Raising Washington’s youngest learners

Professor Soojin Oh Park at EDU Talks: Raising Washington
Oct 26 2017

In Washington state, one out of five early learners grow up in poverty. Fewer than half are kindergarten-ready.

On Oct. 20, eight of Washington’s leading early learning researchers shared their insights into what educators, communities and the state as a whole can do to give all children a fair start to grow and reach their potential during EDU Talks: Raising Washington, organized by the University of Washington College of Education.

New faculty profile: Django Paris

Django Paris
Oct 17 2017

While schools have too often reproduced inequalities in society, Django Paris believes in their potential to create a more equal and pluralist society.

This January, Paris will join the University of Washington College of Education as the inaugural holder of the James A. and Cherry A. Banks Professorship in Multicultural Education and incoming director of the Banks Center for Educational Justice, which will formally launch in fall 2018.

Partnership brings ‘Next Generation’ science into Seattle classrooms

Science teaching with elementary students
Oct 6 2017

The town of Faraday has a problem.

Its citizens are interested in building a magnetic train to make it easier to connect with other towns, but they need to figure out how to make the technology work.

That’s where the town’s scientists—in this case a group of two dozen Seattle 3rd, 4th and 5th graders enrolled in a summer learning program in the Beacon Hill neighborhood—come in.

It’s their job to collect evidence about how magnets work, determine whether the technology could be used to power a train and then explain their findings to the citizens of Faraday.

Transforming the experience of learning

Student at desk
Sep 26 2017

During her senior year of college, Raedell Cannie recalls the moment her academic path changed from journalism to education.

She was listening to a guest lecture from a journalist who described her research for a story on homelessness. The journalist got to know a homeless woman for the purposes of collecting information, but did not maintain the relationship after the story had been written.

Teacher leader brings equity into the classroom

Ryan Mateo Sharnbroich
Sep 7 2017

Sixth-grade teacher Ryan Mateo Sharnbroich has one goal for the first day of school: to make sure his students know they are welcomed and understood in his classroom. Sharnbroich, who is pursuing his Master of Education in Instructional Leadership, is laying the foundation to embrace difficult and sensitive conversations about equity and difference with his students later in the year.

Work broadening high-quality early learning bolstered by grant

Early learning provider with children
Sep 12 2017

The University of Washington College of Education’s work to expand access to high-quality early learning opportunities across the country is being strengthened with a $10 million grant from the Bill & Melinda Gates Foundation.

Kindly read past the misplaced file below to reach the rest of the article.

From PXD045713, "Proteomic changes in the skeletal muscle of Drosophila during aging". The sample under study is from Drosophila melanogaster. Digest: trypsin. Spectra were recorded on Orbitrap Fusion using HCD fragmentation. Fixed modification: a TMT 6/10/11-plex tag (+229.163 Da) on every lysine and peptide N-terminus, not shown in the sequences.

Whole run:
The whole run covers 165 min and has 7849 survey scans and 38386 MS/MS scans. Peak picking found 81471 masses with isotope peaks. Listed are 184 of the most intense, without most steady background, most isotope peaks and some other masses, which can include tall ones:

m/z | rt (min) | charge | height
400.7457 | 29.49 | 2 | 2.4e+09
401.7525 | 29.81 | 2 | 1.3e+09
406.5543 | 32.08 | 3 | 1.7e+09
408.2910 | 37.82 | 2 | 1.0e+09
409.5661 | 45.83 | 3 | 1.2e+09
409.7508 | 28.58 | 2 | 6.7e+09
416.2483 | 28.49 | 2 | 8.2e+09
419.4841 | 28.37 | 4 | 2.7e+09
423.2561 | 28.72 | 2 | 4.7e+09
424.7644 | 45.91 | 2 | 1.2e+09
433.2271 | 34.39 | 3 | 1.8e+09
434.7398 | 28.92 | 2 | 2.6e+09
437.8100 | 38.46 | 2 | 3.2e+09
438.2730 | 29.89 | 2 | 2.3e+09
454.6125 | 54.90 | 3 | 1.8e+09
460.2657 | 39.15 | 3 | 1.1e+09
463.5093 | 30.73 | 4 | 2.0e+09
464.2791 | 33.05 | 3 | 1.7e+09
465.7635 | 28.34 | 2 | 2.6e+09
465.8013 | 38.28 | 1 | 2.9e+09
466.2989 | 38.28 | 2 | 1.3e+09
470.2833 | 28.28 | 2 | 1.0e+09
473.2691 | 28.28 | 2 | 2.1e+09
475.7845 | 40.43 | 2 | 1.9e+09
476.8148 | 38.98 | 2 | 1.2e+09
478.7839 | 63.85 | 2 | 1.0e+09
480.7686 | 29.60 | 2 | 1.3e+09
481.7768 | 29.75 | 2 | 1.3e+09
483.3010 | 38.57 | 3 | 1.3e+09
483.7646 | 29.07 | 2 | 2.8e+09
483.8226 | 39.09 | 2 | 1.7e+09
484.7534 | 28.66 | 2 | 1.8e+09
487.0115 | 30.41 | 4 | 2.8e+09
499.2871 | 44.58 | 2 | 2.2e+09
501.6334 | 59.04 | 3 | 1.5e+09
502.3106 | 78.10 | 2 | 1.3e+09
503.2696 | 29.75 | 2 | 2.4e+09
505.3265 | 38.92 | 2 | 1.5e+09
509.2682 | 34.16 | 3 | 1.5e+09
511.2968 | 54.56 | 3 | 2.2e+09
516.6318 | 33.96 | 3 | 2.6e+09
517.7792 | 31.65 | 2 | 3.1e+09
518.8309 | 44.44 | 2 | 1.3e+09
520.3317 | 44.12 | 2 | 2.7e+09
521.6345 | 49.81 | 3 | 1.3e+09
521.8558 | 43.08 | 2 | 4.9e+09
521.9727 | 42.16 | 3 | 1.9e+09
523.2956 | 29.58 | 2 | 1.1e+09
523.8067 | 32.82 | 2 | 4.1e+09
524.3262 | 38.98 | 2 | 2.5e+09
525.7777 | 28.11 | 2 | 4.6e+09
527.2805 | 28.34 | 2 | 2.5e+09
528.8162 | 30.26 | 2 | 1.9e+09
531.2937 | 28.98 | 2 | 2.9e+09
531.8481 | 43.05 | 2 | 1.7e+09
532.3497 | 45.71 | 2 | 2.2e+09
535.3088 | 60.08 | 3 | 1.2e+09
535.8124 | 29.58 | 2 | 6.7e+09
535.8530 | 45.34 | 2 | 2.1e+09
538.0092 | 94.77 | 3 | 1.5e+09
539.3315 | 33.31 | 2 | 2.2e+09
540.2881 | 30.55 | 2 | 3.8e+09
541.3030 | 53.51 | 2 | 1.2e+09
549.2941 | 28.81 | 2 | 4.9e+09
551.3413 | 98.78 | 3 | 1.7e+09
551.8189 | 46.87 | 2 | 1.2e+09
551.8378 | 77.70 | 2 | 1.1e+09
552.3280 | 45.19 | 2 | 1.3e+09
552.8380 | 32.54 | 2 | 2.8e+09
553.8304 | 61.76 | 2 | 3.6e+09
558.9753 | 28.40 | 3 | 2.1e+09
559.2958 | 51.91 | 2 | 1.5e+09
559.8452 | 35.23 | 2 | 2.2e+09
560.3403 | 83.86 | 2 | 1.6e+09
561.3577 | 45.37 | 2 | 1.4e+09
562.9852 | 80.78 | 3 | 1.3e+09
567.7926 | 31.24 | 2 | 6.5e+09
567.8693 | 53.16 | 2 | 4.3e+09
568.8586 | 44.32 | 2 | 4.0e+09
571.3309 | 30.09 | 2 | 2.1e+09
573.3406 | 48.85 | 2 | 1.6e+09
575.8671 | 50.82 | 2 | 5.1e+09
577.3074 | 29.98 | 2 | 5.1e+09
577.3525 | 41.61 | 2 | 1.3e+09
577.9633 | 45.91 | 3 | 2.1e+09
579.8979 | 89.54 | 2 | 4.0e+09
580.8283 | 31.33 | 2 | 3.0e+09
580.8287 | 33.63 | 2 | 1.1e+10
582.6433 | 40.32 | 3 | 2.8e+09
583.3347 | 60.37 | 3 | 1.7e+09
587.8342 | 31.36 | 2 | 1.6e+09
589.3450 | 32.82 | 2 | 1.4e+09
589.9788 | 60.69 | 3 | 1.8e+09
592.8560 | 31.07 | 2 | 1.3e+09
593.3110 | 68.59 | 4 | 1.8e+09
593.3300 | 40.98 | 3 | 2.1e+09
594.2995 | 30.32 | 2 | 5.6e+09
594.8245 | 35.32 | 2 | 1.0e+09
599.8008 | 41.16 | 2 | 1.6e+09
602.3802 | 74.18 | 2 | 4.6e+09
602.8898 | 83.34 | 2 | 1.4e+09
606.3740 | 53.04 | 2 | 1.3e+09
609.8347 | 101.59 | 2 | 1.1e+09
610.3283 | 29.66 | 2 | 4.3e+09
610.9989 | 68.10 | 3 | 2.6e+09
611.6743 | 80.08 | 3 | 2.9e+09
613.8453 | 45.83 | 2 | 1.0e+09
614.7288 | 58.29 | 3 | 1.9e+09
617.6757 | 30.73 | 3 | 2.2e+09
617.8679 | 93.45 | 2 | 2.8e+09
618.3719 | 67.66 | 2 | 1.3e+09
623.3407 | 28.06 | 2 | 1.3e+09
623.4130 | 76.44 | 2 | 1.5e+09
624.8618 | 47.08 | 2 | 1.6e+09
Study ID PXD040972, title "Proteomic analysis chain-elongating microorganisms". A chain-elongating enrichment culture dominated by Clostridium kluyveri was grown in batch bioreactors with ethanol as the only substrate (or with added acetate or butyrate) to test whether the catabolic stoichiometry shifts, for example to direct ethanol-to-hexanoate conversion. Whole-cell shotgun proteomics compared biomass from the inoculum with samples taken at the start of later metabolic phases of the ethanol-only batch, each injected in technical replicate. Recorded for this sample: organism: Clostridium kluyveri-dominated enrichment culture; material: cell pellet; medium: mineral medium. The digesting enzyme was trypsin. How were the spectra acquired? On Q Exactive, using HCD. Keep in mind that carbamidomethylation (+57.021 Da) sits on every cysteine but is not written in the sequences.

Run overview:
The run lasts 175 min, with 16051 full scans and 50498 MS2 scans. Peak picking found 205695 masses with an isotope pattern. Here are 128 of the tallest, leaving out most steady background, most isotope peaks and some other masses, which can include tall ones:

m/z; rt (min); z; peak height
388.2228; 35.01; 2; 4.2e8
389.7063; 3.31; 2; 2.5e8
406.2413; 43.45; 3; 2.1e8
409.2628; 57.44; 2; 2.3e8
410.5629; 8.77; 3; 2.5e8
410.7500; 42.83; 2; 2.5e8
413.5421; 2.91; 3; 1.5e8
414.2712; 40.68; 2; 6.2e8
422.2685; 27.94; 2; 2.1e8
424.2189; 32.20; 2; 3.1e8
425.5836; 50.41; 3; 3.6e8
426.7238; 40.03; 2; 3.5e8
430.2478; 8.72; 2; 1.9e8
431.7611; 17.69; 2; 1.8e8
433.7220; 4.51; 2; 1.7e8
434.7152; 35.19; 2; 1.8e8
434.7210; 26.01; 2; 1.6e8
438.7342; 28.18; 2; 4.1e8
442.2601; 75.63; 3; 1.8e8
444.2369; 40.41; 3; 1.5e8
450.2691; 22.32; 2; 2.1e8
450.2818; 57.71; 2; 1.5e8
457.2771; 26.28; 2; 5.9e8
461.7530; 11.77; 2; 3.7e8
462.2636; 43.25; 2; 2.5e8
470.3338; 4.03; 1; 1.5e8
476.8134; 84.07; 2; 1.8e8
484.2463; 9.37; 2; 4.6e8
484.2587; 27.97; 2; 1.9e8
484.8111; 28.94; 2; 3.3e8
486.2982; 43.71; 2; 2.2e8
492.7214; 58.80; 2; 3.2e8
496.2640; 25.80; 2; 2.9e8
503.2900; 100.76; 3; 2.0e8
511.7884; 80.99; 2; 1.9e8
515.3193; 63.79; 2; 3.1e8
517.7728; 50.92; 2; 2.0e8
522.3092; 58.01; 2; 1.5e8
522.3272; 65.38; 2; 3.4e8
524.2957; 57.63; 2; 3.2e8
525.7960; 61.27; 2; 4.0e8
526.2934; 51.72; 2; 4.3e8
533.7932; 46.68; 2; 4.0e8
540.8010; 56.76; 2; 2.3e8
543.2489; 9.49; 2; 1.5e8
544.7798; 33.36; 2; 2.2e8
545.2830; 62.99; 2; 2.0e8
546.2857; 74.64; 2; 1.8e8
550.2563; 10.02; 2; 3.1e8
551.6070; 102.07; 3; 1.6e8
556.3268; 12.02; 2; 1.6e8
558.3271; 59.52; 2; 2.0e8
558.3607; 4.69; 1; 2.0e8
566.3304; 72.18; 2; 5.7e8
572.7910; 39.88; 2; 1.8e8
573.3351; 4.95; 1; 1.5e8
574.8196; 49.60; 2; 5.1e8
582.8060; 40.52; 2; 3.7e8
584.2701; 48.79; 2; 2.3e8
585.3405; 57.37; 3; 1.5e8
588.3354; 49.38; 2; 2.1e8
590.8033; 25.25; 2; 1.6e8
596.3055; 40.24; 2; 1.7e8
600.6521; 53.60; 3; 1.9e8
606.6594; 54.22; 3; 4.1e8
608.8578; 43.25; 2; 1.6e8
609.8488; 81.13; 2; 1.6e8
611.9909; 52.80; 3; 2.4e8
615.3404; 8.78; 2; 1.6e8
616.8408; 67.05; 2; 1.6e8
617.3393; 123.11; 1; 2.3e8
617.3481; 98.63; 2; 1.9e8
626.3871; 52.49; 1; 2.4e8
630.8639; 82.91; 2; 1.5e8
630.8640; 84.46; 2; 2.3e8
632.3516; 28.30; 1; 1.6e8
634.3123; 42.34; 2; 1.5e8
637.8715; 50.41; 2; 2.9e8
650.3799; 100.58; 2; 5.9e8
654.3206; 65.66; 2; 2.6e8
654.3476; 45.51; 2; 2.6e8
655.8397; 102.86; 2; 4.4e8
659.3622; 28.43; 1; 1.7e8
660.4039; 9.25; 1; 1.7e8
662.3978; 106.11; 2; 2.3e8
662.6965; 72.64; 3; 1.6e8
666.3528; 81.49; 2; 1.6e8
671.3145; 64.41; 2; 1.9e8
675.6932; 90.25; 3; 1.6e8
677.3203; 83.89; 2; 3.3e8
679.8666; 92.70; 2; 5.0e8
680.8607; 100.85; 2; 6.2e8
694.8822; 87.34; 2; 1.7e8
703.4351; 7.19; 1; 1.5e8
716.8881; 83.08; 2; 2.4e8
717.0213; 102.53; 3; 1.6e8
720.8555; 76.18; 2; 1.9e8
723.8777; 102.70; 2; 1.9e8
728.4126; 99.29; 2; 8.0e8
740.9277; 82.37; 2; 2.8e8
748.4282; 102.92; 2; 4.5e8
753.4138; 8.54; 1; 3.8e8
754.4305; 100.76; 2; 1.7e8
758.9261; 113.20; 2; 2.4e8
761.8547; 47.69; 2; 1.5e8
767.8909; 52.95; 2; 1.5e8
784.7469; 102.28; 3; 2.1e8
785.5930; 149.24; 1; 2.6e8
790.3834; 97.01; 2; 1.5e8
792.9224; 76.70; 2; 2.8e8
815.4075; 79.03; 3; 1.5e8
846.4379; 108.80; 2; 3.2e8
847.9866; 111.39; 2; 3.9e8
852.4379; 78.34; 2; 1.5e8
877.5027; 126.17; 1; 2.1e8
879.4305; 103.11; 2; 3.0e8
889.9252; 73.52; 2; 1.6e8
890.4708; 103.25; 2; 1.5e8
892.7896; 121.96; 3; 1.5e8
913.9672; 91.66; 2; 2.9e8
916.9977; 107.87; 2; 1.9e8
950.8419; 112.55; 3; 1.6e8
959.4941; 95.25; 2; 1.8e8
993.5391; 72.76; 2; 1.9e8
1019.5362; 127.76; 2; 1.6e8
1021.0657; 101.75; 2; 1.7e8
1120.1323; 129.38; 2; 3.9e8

Over the next four years, the grant will support the College in generating tools and methods needed to launch sustainable high-quality practices in pre-kindergarten programs, particularly among low-income communities.

Undaunted passion: Making STEM education accessible

Tsewone Melaku
Aug 28 2017

Tsewone Melaku discovered engineering in high school through a UW mentorship program. Now a UW student majoring in Human Centered Design and Engineering and minoring in Education, Learning and Society, she is aligning her interests in engineering with her passion to make STEM education accessible to underrepresented high school students.

Taking on teaching for social justice

EduDesign Lab 2017
Aug 15 2017

For elementary teachers, it’s an increasingly tricky question to contend with: How to address immigration, race, gender identity and other social justice issues that touch the lives and futures of their students?

Even as public schools in the United States grow more diverse and systemic inequities continue to impact the quality of education available to students, educators rarely have time to authentically work together on how to address those issues of inequity in their teaching.

From volunteer to decision-maker: how parents can play a greater role in schools

Math problem solving
Jul 24 2017

Most schools offer parents specific ways to help out: Join the PTA, chaperone a field trip, grade papers for a teacher or assist on a classroom art project.

Those volunteer opportunities, however, not only reinforce the top-down power structure of schools, but also cater to mostly white, privileged families, maintaining the institutionalized racism that marginalizes low-income families and families of color, said Ann Ishimaru, assistant professor of education at the University of Washington.

Commencement 2017: Graduates on education and democracy

Graduation 2017
Jun 12 2017

During the University of Washington College of Education’s June 10 graduation ceremonies, two representatives of the Class of 2017 discussed the role of education in a thriving democracy as families, friends, faculty and staff gathered to celebrate more than 700 graduates.